HUD Issues Final Rule Assuring Protections for Victims of Domestic Violence
On October 24, 2016, the U.S. Department of Housing and Urban Development (HUD) published the final regulations implementing housing protections for victims of domestic violence included in the Violence Against Women Reauthorization Act of 2013 (VAWA).
The final rule includes core protections across HUD programs covered by VAWA that ensure individuals are not denied assistance, evicted or have their assistance terminated because of their status as survivors of domestic violence, dating violence, sexual assault and stalking, or for being affiliated with a victim.
“Nobody should have to choose between an unsafe home and no home at all,” said HUD Secretary Julián Castro. “Today we take a necessary step toward ensuring domestic violence survivors are protected from being twice victimized when it comes to finding and keeping a home they can feel safe in.”
The 2013 reauthorization expanded VAWA beyond public housing and vouchers to a number of other HUD programs, including:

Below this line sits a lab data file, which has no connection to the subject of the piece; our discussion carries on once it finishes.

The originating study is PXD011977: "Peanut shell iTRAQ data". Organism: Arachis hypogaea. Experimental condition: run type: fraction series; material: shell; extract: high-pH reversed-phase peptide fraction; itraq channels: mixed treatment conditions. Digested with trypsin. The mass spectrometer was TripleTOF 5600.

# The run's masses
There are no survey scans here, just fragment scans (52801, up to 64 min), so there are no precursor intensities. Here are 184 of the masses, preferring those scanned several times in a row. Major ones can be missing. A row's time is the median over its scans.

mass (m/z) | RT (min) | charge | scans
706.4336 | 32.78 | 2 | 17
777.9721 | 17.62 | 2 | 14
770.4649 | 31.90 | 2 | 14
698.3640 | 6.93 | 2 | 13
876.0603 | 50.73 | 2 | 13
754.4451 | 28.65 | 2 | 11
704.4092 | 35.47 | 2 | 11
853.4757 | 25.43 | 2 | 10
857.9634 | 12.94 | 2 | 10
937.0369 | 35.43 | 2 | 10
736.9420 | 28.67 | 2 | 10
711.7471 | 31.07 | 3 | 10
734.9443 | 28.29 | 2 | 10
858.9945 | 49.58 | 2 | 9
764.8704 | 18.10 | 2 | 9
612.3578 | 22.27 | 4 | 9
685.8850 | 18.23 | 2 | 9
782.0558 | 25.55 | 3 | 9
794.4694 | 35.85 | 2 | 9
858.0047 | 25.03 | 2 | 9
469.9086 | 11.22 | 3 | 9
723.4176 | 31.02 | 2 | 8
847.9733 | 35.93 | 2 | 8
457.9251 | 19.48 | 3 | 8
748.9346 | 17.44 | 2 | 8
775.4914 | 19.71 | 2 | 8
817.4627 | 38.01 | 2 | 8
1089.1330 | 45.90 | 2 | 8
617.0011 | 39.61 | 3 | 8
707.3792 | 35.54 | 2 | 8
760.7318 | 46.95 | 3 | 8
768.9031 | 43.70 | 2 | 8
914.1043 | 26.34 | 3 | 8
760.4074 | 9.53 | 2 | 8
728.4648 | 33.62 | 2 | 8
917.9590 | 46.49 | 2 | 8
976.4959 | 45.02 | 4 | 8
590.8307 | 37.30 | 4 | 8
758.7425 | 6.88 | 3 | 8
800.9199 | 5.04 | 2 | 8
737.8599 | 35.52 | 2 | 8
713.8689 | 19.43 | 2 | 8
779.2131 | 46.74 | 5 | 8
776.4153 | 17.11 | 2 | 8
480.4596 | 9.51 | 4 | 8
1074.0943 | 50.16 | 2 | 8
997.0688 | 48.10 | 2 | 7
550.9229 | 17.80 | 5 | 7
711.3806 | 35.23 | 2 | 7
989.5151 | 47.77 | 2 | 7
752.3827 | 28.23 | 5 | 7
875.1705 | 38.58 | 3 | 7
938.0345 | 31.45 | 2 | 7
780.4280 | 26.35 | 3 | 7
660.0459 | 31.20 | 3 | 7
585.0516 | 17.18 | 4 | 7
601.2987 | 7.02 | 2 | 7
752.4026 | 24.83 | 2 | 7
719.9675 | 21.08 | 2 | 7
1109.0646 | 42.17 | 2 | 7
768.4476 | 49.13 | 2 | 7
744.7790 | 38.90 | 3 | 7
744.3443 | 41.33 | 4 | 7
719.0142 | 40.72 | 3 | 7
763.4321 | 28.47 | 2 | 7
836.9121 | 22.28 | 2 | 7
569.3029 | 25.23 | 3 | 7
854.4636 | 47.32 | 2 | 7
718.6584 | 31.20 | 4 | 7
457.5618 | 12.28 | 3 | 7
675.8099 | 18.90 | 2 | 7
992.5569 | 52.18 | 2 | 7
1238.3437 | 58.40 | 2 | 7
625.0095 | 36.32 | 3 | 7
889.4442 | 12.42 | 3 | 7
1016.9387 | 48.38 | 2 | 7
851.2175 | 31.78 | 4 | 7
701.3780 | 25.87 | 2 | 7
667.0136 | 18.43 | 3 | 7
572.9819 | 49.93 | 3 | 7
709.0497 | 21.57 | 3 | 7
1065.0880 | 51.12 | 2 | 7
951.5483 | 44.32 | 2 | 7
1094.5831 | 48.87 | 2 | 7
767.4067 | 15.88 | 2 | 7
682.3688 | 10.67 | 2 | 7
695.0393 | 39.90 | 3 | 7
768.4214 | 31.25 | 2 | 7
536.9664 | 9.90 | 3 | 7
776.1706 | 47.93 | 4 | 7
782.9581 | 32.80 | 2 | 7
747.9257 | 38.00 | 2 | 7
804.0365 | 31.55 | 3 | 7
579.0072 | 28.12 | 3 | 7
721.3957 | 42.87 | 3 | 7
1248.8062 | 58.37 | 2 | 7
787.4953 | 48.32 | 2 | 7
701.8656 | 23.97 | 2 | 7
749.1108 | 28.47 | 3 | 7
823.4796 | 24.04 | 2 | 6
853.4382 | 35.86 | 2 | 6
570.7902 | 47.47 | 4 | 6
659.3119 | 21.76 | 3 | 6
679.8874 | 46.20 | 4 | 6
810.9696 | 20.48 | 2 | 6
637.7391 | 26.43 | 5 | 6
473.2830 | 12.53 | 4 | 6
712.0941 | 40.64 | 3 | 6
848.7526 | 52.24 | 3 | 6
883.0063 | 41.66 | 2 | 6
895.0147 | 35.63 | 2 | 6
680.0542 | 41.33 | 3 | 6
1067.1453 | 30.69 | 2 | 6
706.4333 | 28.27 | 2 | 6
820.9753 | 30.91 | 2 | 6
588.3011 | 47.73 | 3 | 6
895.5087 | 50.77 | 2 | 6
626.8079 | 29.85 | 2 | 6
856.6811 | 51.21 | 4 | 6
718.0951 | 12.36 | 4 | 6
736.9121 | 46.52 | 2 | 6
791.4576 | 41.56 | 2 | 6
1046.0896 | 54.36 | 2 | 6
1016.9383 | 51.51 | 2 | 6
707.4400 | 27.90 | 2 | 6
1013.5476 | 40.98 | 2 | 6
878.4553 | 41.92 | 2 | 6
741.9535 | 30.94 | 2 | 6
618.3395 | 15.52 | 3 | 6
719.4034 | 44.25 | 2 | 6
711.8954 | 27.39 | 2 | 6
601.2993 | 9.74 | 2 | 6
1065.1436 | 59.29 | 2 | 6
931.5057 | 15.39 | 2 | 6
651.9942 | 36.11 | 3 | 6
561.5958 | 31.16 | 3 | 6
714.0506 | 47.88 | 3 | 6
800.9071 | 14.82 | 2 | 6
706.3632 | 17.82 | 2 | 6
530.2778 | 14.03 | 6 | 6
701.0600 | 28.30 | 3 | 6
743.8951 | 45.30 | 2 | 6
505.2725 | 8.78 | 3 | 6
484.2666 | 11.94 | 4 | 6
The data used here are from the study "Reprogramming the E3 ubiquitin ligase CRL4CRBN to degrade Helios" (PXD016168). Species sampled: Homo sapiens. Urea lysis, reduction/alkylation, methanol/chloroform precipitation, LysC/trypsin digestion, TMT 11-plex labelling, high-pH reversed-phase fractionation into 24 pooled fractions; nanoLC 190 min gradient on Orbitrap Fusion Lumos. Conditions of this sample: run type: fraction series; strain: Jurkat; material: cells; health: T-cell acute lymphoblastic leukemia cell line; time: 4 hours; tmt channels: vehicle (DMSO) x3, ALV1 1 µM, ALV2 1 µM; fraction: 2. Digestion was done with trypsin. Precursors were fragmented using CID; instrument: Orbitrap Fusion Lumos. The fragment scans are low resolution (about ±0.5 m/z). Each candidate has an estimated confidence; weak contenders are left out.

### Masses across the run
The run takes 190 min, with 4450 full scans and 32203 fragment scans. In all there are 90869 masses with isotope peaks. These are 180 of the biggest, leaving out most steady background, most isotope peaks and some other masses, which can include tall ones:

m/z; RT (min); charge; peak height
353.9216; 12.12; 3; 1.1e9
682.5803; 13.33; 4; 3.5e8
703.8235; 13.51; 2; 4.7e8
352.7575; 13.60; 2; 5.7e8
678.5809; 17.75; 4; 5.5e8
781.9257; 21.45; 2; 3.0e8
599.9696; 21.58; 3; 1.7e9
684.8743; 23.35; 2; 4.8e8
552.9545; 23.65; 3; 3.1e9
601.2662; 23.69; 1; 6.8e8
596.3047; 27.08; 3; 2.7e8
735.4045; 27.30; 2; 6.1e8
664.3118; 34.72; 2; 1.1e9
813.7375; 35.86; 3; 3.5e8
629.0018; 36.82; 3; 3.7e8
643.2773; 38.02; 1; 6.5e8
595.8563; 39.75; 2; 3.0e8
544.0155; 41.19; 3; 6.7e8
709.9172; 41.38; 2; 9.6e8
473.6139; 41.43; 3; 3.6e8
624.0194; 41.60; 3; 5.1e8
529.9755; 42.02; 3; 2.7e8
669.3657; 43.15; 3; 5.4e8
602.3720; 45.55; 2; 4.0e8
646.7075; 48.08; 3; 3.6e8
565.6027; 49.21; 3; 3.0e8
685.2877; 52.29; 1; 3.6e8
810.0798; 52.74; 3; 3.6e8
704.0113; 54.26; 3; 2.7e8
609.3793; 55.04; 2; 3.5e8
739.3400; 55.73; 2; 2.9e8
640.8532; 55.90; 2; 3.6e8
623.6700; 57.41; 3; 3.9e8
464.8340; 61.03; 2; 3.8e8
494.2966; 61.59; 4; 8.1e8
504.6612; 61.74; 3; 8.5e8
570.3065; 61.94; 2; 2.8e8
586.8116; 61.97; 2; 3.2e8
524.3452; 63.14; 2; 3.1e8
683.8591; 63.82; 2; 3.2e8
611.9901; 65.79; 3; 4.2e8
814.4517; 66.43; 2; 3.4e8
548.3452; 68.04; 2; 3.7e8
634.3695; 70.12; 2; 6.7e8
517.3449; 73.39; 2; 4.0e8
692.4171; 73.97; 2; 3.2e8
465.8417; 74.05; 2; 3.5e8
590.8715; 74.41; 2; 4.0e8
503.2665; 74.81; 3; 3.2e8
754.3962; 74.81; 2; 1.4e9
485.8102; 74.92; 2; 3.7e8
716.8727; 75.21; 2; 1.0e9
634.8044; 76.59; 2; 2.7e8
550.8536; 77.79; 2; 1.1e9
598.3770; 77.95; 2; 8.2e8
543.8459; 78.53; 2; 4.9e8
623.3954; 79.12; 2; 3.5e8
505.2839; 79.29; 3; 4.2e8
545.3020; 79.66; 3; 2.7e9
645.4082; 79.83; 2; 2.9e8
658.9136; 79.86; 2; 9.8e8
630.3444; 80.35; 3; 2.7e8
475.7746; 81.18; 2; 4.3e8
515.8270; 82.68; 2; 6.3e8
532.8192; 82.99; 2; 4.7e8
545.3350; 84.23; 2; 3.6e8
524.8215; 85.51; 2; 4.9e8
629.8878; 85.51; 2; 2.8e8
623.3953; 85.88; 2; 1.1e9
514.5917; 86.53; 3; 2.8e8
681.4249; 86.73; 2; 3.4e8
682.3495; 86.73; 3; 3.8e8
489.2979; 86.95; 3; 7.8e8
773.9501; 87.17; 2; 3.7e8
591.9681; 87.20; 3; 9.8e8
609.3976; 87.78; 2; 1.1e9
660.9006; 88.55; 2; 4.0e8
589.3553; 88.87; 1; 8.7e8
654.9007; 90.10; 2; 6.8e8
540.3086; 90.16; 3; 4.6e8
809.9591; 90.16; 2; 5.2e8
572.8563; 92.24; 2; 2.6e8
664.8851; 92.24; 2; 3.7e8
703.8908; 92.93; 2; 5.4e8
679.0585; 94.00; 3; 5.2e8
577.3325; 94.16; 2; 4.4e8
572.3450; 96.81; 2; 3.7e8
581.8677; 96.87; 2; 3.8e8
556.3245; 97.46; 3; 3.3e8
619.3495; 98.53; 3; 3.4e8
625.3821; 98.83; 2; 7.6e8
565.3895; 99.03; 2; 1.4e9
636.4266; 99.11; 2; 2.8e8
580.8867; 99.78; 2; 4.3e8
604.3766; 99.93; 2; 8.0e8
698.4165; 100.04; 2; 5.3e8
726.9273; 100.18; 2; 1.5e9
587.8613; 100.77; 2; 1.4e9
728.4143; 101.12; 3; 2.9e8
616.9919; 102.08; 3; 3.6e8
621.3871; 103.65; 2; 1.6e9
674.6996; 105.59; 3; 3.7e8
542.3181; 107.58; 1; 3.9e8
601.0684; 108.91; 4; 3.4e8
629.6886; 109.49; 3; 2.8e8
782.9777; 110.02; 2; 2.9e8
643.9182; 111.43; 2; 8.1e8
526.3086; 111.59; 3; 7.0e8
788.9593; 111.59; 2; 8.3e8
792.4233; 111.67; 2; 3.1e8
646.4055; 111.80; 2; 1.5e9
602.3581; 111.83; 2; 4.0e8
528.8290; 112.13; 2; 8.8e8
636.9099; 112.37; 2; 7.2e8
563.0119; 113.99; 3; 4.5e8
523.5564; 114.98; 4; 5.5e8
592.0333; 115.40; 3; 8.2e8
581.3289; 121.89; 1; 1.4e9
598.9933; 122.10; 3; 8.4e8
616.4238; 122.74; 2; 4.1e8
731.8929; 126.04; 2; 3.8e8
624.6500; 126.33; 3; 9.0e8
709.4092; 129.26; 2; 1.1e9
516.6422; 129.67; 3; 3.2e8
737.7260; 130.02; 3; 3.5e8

- the HOME Investment Partnerships program,
- Housing Opportunities for Persons with AIDS (HOPWA) and
- McKinney-Vento Homeless programs.
The national Housing Trust Fund (HTF), however, was not included as a “covered housing program” in the legislation. After considering Congress’s intent to expand VAWA protections to all HUD programs that provide rental assistance, HUD included the HTF as a covered program in the final rule.
The rule also finalizes requirements regarding notification to tenants and applicants of their rights and protections under VAWA and makes it clear that, under most circumstances, a survivor will be able to self-certify their status to exercise their VAWA rights, meaning they will not have to present third-party documentation.
VAWA required HUD to develop a model emergency transfer plan for housing providers, which is included in the final rule. The plan explains how housing providers must address tenants’ requests for emergency transfers when they fear for their life or safety in their current rental units.
HUD addressed concerns raised by advocates regarding the negative economic and criminal consequences often experienced by survivors of domestic violence.
Survivors often have their credit or rental history ruined by their perpetrators, or are forced to participate in criminal activity or are arrested for being part of a domestic disturbance. The final rule ensures covered housing providers do not deny tenancy or occupancy rights based solely on these adverse factors that are a direct result of being a survivor.